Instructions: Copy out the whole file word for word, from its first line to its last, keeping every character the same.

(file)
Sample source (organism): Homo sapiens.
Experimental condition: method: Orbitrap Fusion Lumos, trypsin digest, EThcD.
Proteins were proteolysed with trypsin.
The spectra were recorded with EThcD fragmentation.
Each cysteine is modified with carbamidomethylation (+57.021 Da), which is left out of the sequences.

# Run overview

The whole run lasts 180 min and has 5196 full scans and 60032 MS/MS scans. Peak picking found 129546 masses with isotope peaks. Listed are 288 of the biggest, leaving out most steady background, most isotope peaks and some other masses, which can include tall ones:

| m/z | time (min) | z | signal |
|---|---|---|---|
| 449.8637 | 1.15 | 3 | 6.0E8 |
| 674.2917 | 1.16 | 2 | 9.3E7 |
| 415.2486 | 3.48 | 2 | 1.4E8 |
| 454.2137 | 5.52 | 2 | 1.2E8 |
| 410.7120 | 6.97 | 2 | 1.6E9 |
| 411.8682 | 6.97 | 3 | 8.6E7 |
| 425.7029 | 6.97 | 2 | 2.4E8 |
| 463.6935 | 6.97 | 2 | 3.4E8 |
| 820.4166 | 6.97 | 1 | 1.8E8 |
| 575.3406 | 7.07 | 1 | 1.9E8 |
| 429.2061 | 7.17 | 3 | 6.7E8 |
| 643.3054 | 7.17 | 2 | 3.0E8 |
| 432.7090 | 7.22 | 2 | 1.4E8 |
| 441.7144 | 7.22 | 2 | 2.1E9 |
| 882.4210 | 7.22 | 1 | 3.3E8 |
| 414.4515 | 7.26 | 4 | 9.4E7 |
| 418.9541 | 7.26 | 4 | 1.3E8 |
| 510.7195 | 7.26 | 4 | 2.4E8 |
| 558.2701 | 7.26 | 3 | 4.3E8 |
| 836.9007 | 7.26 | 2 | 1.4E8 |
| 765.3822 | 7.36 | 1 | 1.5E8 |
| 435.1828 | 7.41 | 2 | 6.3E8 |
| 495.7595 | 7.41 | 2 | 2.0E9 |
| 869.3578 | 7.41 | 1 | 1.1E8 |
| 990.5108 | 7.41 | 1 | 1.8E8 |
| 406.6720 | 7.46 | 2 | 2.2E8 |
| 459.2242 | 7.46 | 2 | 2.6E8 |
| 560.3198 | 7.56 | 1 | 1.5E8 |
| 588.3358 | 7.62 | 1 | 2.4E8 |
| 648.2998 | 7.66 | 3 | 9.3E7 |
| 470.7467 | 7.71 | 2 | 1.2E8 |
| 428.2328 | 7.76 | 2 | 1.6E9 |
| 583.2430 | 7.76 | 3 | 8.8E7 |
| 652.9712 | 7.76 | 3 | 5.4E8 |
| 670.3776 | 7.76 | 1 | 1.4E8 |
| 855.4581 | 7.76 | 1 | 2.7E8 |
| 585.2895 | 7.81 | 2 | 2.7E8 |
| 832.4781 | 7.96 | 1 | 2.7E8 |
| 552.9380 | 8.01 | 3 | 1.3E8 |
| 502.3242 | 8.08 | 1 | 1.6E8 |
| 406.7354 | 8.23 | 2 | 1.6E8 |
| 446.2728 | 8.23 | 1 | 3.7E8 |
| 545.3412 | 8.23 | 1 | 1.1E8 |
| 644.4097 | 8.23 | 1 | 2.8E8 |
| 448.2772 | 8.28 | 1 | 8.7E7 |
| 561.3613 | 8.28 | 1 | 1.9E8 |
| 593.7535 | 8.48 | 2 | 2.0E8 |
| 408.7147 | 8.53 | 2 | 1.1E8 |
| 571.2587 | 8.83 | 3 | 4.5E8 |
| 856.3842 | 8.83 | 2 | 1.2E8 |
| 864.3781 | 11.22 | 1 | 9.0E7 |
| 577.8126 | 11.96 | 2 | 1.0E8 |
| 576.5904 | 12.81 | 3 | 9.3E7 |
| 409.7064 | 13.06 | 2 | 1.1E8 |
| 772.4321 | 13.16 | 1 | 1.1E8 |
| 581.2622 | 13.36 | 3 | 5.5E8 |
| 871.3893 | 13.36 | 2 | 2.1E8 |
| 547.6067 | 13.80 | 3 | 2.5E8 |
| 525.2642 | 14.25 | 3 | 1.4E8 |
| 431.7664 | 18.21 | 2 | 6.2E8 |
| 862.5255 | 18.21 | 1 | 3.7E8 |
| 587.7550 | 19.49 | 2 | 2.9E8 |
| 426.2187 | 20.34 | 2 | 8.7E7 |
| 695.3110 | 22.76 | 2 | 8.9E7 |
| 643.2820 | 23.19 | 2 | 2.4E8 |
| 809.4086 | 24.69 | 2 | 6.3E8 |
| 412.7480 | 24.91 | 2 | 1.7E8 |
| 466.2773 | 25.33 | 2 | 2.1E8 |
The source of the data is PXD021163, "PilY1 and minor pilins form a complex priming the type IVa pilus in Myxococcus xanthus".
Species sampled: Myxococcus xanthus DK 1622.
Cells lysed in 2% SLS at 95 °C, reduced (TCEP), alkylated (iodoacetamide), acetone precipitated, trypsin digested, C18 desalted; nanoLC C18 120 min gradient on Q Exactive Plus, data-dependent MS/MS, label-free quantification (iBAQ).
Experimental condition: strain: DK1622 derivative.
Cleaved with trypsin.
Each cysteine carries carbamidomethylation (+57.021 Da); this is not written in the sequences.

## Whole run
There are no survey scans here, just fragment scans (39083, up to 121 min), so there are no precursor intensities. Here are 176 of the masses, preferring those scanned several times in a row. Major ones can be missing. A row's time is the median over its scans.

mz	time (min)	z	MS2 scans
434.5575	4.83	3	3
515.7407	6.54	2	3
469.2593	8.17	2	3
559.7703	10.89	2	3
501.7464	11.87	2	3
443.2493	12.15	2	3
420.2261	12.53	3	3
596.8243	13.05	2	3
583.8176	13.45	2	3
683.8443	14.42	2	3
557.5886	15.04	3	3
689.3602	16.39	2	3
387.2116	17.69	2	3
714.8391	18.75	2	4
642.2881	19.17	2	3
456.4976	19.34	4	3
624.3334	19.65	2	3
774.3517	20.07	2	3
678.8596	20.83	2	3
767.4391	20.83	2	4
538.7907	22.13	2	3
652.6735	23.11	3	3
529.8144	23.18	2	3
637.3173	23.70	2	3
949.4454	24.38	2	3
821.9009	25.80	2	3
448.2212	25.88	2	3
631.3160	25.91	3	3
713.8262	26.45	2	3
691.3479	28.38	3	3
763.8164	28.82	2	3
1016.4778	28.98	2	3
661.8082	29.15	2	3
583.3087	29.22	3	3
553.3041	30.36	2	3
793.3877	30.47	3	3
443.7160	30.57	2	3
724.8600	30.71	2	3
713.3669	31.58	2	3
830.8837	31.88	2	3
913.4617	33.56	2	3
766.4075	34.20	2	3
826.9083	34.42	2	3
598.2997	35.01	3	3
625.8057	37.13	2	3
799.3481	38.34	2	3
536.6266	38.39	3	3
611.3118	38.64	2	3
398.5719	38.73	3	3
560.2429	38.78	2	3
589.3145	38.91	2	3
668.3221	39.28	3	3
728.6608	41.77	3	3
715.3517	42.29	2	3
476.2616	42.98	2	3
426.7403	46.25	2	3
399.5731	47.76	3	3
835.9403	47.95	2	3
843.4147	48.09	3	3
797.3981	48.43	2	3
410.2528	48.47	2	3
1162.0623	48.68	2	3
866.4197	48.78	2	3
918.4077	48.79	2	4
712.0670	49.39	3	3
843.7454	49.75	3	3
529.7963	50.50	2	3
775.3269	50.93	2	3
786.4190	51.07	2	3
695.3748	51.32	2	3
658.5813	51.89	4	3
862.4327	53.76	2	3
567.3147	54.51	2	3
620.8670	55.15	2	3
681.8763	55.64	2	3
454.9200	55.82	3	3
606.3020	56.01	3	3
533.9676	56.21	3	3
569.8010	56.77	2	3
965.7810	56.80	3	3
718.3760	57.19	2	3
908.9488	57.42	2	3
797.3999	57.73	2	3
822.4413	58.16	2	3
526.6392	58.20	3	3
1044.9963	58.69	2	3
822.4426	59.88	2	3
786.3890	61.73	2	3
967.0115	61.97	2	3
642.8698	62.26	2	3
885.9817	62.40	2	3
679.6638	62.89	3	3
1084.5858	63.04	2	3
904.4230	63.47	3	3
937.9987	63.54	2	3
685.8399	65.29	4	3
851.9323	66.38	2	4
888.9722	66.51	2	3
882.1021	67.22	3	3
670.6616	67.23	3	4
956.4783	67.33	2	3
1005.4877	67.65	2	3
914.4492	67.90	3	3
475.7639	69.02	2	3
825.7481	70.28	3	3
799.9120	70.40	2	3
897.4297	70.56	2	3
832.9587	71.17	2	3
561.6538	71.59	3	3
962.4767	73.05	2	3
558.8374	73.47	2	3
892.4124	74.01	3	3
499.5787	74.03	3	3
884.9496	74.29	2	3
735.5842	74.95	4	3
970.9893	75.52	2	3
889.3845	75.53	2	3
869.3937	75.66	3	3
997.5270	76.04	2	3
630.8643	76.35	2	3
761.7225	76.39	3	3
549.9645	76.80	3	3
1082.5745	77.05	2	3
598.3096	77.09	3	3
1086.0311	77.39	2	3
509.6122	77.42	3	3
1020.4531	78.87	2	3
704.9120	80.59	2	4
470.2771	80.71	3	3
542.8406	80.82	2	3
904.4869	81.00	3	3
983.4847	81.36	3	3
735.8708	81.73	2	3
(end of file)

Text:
Sample source (organism): Homo sapiens.
Experimental condition: method: Orbitrap Fusion Lumos, trypsin digest, EThcD.
Proteins were proteolysed with trypsin.
The spectra were recorded with EThcD fragmentation.
Each cysteine is modified with carbamidomethylation (+57.021 Da), which is left out of the sequences.

# Run overview

The whole run lasts 180 min and has 5196 full scans and 60032 MS/MS scans. Peak picking found 129546 masses with isotope peaks. Listed are 288 of the biggest, leaving out most steady background, most isotope peaks and some other masses, which can include tall ones:

| m/z | time (min) | z | signal |
|---|---|---|---|
| 449.8637 | 1.15 | 3 | 6.0E8 |
| 674.2917 | 1.16 | 2 | 9.3E7 |
| 415.2486 | 3.48 | 2 | 1.4E8 |
| 454.2137 | 5.52 | 2 | 1.2E8 |
| 410.7120 | 6.97 | 2 | 1.6E9 |
| 411.8682 | 6.97 | 3 | 8.6E7 |
| 425.7029 | 6.97 | 2 | 2.4E8 |
| 463.6935 | 6.97 | 2 | 3.4E8 |
| 820.4166 | 6.97 | 1 | 1.8E8 |
| 575.3406 | 7.07 | 1 | 1.9E8 |
| 429.2061 | 7.17 | 3 | 6.7E8 |
| 643.3054 | 7.17 | 2 | 3.0E8 |
| 432.7090 | 7.22 | 2 | 1.4E8 |
| 441.7144 | 7.22 | 2 | 2.1E9 |
| 882.4210 | 7.22 | 1 | 3.3E8 |
| 414.4515 | 7.26 | 4 | 9.4E7 |
| 418.9541 | 7.26 | 4 | 1.3E8 |
| 510.7195 | 7.26 | 4 | 2.4E8 |
| 558.2701 | 7.26 | 3 | 4.3E8 |
| 836.9007 | 7.26 | 2 | 1.4E8 |
| 765.3822 | 7.36 | 1 | 1.5E8 |
| 435.1828 | 7.41 | 2 | 6.3E8 |
| 495.7595 | 7.41 | 2 | 2.0E9 |
| 869.3578 | 7.41 | 1 | 1.1E8 |
| 990.5108 | 7.41 | 1 | 1.8E8 |
| 406.6720 | 7.46 | 2 | 2.2E8 |
| 459.2242 | 7.46 | 2 | 2.6E8 |
| 560.3198 | 7.56 | 1 | 1.5E8 |
| 588.3358 | 7.62 | 1 | 2.4E8 |
| 648.2998 | 7.66 | 3 | 9.3E7 |
| 470.7467 | 7.71 | 2 | 1.2E8 |
| 428.2328 | 7.76 | 2 | 1.6E9 |
| 583.2430 | 7.76 | 3 | 8.8E7 |
| 652.9712 | 7.76 | 3 | 5.4E8 |
| 670.3776 | 7.76 | 1 | 1.4E8 |
| 855.4581 | 7.76 | 1 | 2.7E8 |
| 585.2895 | 7.81 | 2 | 2.7E8 |
| 832.4781 | 7.96 | 1 | 2.7E8 |
| 552.9380 | 8.01 | 3 | 1.3E8 |
| 502.3242 | 8.08 | 1 | 1.6E8 |
| 406.7354 | 8.23 | 2 | 1.6E8 |
| 446.2728 | 8.23 | 1 | 3.7E8 |
| 545.3412 | 8.23 | 1 | 1.1E8 |
| 644.4097 | 8.23 | 1 | 2.8E8 |
| 448.2772 | 8.28 | 1 | 8.7E7 |
| 561.3613 | 8.28 | 1 | 1.9E8 |
| 593.7535 | 8.48 | 2 | 2.0E8 |
| 408.7147 | 8.53 | 2 | 1.1E8 |
| 571.2587 | 8.83 | 3 | 4.5E8 |
| 856.3842 | 8.83 | 2 | 1.2E8 |
| 864.3781 | 11.22 | 1 | 9.0E7 |
| 577.8126 | 11.96 | 2 | 1.0E8 |
| 576.5904 | 12.81 | 3 | 9.3E7 |
| 409.7064 | 13.06 | 2 | 1.1E8 |
| 772.4321 | 13.16 | 1 | 1.1E8 |
| 581.2622 | 13.36 | 3 | 5.5E8 |
| 871.3893 | 13.36 | 2 | 2.1E8 |
| 547.6067 | 13.80 | 3 | 2.5E8 |
| 525.2642 | 14.25 | 3 | 1.4E8 |
| 431.7664 | 18.21 | 2 | 6.2E8 |
| 862.5255 | 18.21 | 1 | 3.7E8 |
| 587.7550 | 19.49 | 2 | 2.9E8 |
| 426.2187 | 20.34 | 2 | 8.7E7 |
| 695.3110 | 22.76 | 2 | 8.9E7 |
| 643.2820 | 23.19 | 2 | 2.4E8 |
| 809.4086 | 24.69 | 2 | 6.3E8 |
| 412.7480 | 24.91 | 2 | 1.7E8 |
| 466.2773 | 25.33 | 2 | 2.1E8 |
The source of the data is PXD021163, "PilY1 and minor pilins form a complex priming the type IVa pilus in Myxococcus xanthus".
Species sampled: Myxococcus xanthus DK 1622.
Cells lysed in 2% SLS at 95 °C, reduced (TCEP), alkylated (iodoacetamide), acetone precipitated, trypsin digested, C18 desalted; nanoLC C18 120 min gradient on Q Exactive Plus, data-dependent MS/MS, label-free quantification (iBAQ).
Experimental condition: strain: DK1622 derivative.
Cleaved with trypsin.
Each cysteine carries carbamidomethylation (+57.021 Da); this is not written in the sequences.

## Whole run
There are no survey scans here, just fragment scans (39083, up to 121 min), so there are no precursor intensities. Here are 176 of the masses, preferring those scanned several times in a row. Major ones can be missing. A row's time is the median over its scans.

mz	time (min)	z	MS2 scans
434.5575	4.83	3	3
515.7407	6.54	2	3
469.2593	8.17	2	3
559.7703	10.89	2	3
501.7464	11.87	2	3
443.2493	12.15	2	3
420.2261	12.53	3	3
596.8243	13.05	2	3
583.8176	13.45	2	3
683.8443	14.42	2	3
557.5886	15.04	3	3
689.3602	16.39	2	3
387.2116	17.69	2	3
714.8391	18.75	2	4
642.2881	19.17	2	3
456.4976	19.34	4	3
624.3334	19.65	2	3
774.3517	20.07	2	3
678.8596	20.83	2	3
767.4391	20.83	2	4
538.7907	22.13	2	3
652.6735	23.11	3	3
529.8144	23.18	2	3
637.3173	23.70	2	3
949.4454	24.38	2	3
821.9009	25.80	2	3
448.2212	25.88	2	3
631.3160	25.91	3	3
713.8262	26.45	2	3
691.3479	28.38	3	3
763.8164	28.82	2	3
1016.4778	28.98	2	3
661.8082	29.15	2	3
583.3087	29.22	3	3
553.3041	30.36	2	3
793.3877	30.47	3	3
443.7160	30.57	2	3
724.8600	30.71	2	3
713.3669	31.58	2	3
830.8837	31.88	2	3
913.4617	33.56	2	3
766.4075	34.20	2	3
826.9083	34.42	2	3
598.2997	35.01	3	3
625.8057	37.13	2	3
799.3481	38.34	2	3
536.6266	38.39	3	3
611.3118	38.64	2	3
398.5719	38.73	3	3
560.2429	38.78	2	3
589.3145	38.91	2	3
668.3221	39.28	3	3
728.6608	41.77	3	3
715.3517	42.29	2	3
476.2616	42.98	2	3
426.7403	46.25	2	3
399.5731	47.76	3	3
835.9403	47.95	2	3
843.4147	48.09	3	3
797.3981	48.43	2	3
410.2528	48.47	2	3
1162.0623	48.68	2	3
866.4197	48.78	2	3
918.4077	48.79	2	4
712.0670	49.39	3	3
843.7454	49.75	3	3
529.7963	50.50	2	3
775.3269	50.93	2	3
786.4190	51.07	2	3
695.3748	51.32	2	3
658.5813	51.89	4	3
862.4327	53.76	2	3
567.3147	54.51	2	3
620.8670	55.15	2	3
681.8763	55.64	2	3
454.9200	55.82	3	3
606.3020	56.01	3	3
533.9676	56.21	3	3
569.8010	56.77	2	3
965.7810	56.80	3	3
718.3760	57.19	2	3
908.9488	57.42	2	3
797.3999	57.73	2	3
822.4413	58.16	2	3
526.6392	58.20	3	3
1044.9963	58.69	2	3
822.4426	59.88	2	3
786.3890	61.73	2	3
967.0115	61.97	2	3
642.8698	62.26	2	3
885.9817	62.40	2	3
679.6638	62.89	3	3
1084.5858	63.04	2	3
904.4230	63.47	3	3
937.9987	63.54	2	3
685.8399	65.29	4	3
851.9323	66.38	2	4
888.9722	66.51	2	3
882.1021	67.22	3	3
670.6616	67.23	3	4
956.4783	67.33	2	3
1005.4877	67.65	2	3
914.4492	67.90	3	3
475.7639	69.02	2	3
825.7481	70.28	3	3
799.9120	70.40	2	3
897.4297	70.56	2	3
832.9587	71.17	2	3
561.6538	71.59	3	3
962.4767	73.05	2	3
558.8374	73.47	2	3
892.4124	74.01	3	3
499.5787	74.03	3	3
884.9496	74.29	2	3
735.5842	74.95	4	3
970.9893	75.52	2	3
889.3845	75.53	2	3
869.3937	75.66	3	3
997.5270	76.04	2	3
630.8643	76.35	2	3
761.7225	76.39	3	3
549.9645	76.80	3	3
1082.5745	77.05	2	3
598.3096	77.09	3	3
1086.0311	77.39	2	3
509.6122	77.42	3	3
1020.4531	78.87	2	3
704.9120	80.59	2	4
470.2771	80.71	3	3
542.8406	80.82	2	3
904.4869	81.00	3	3
983.4847	81.36	3	3
735.8708	81.73	2	3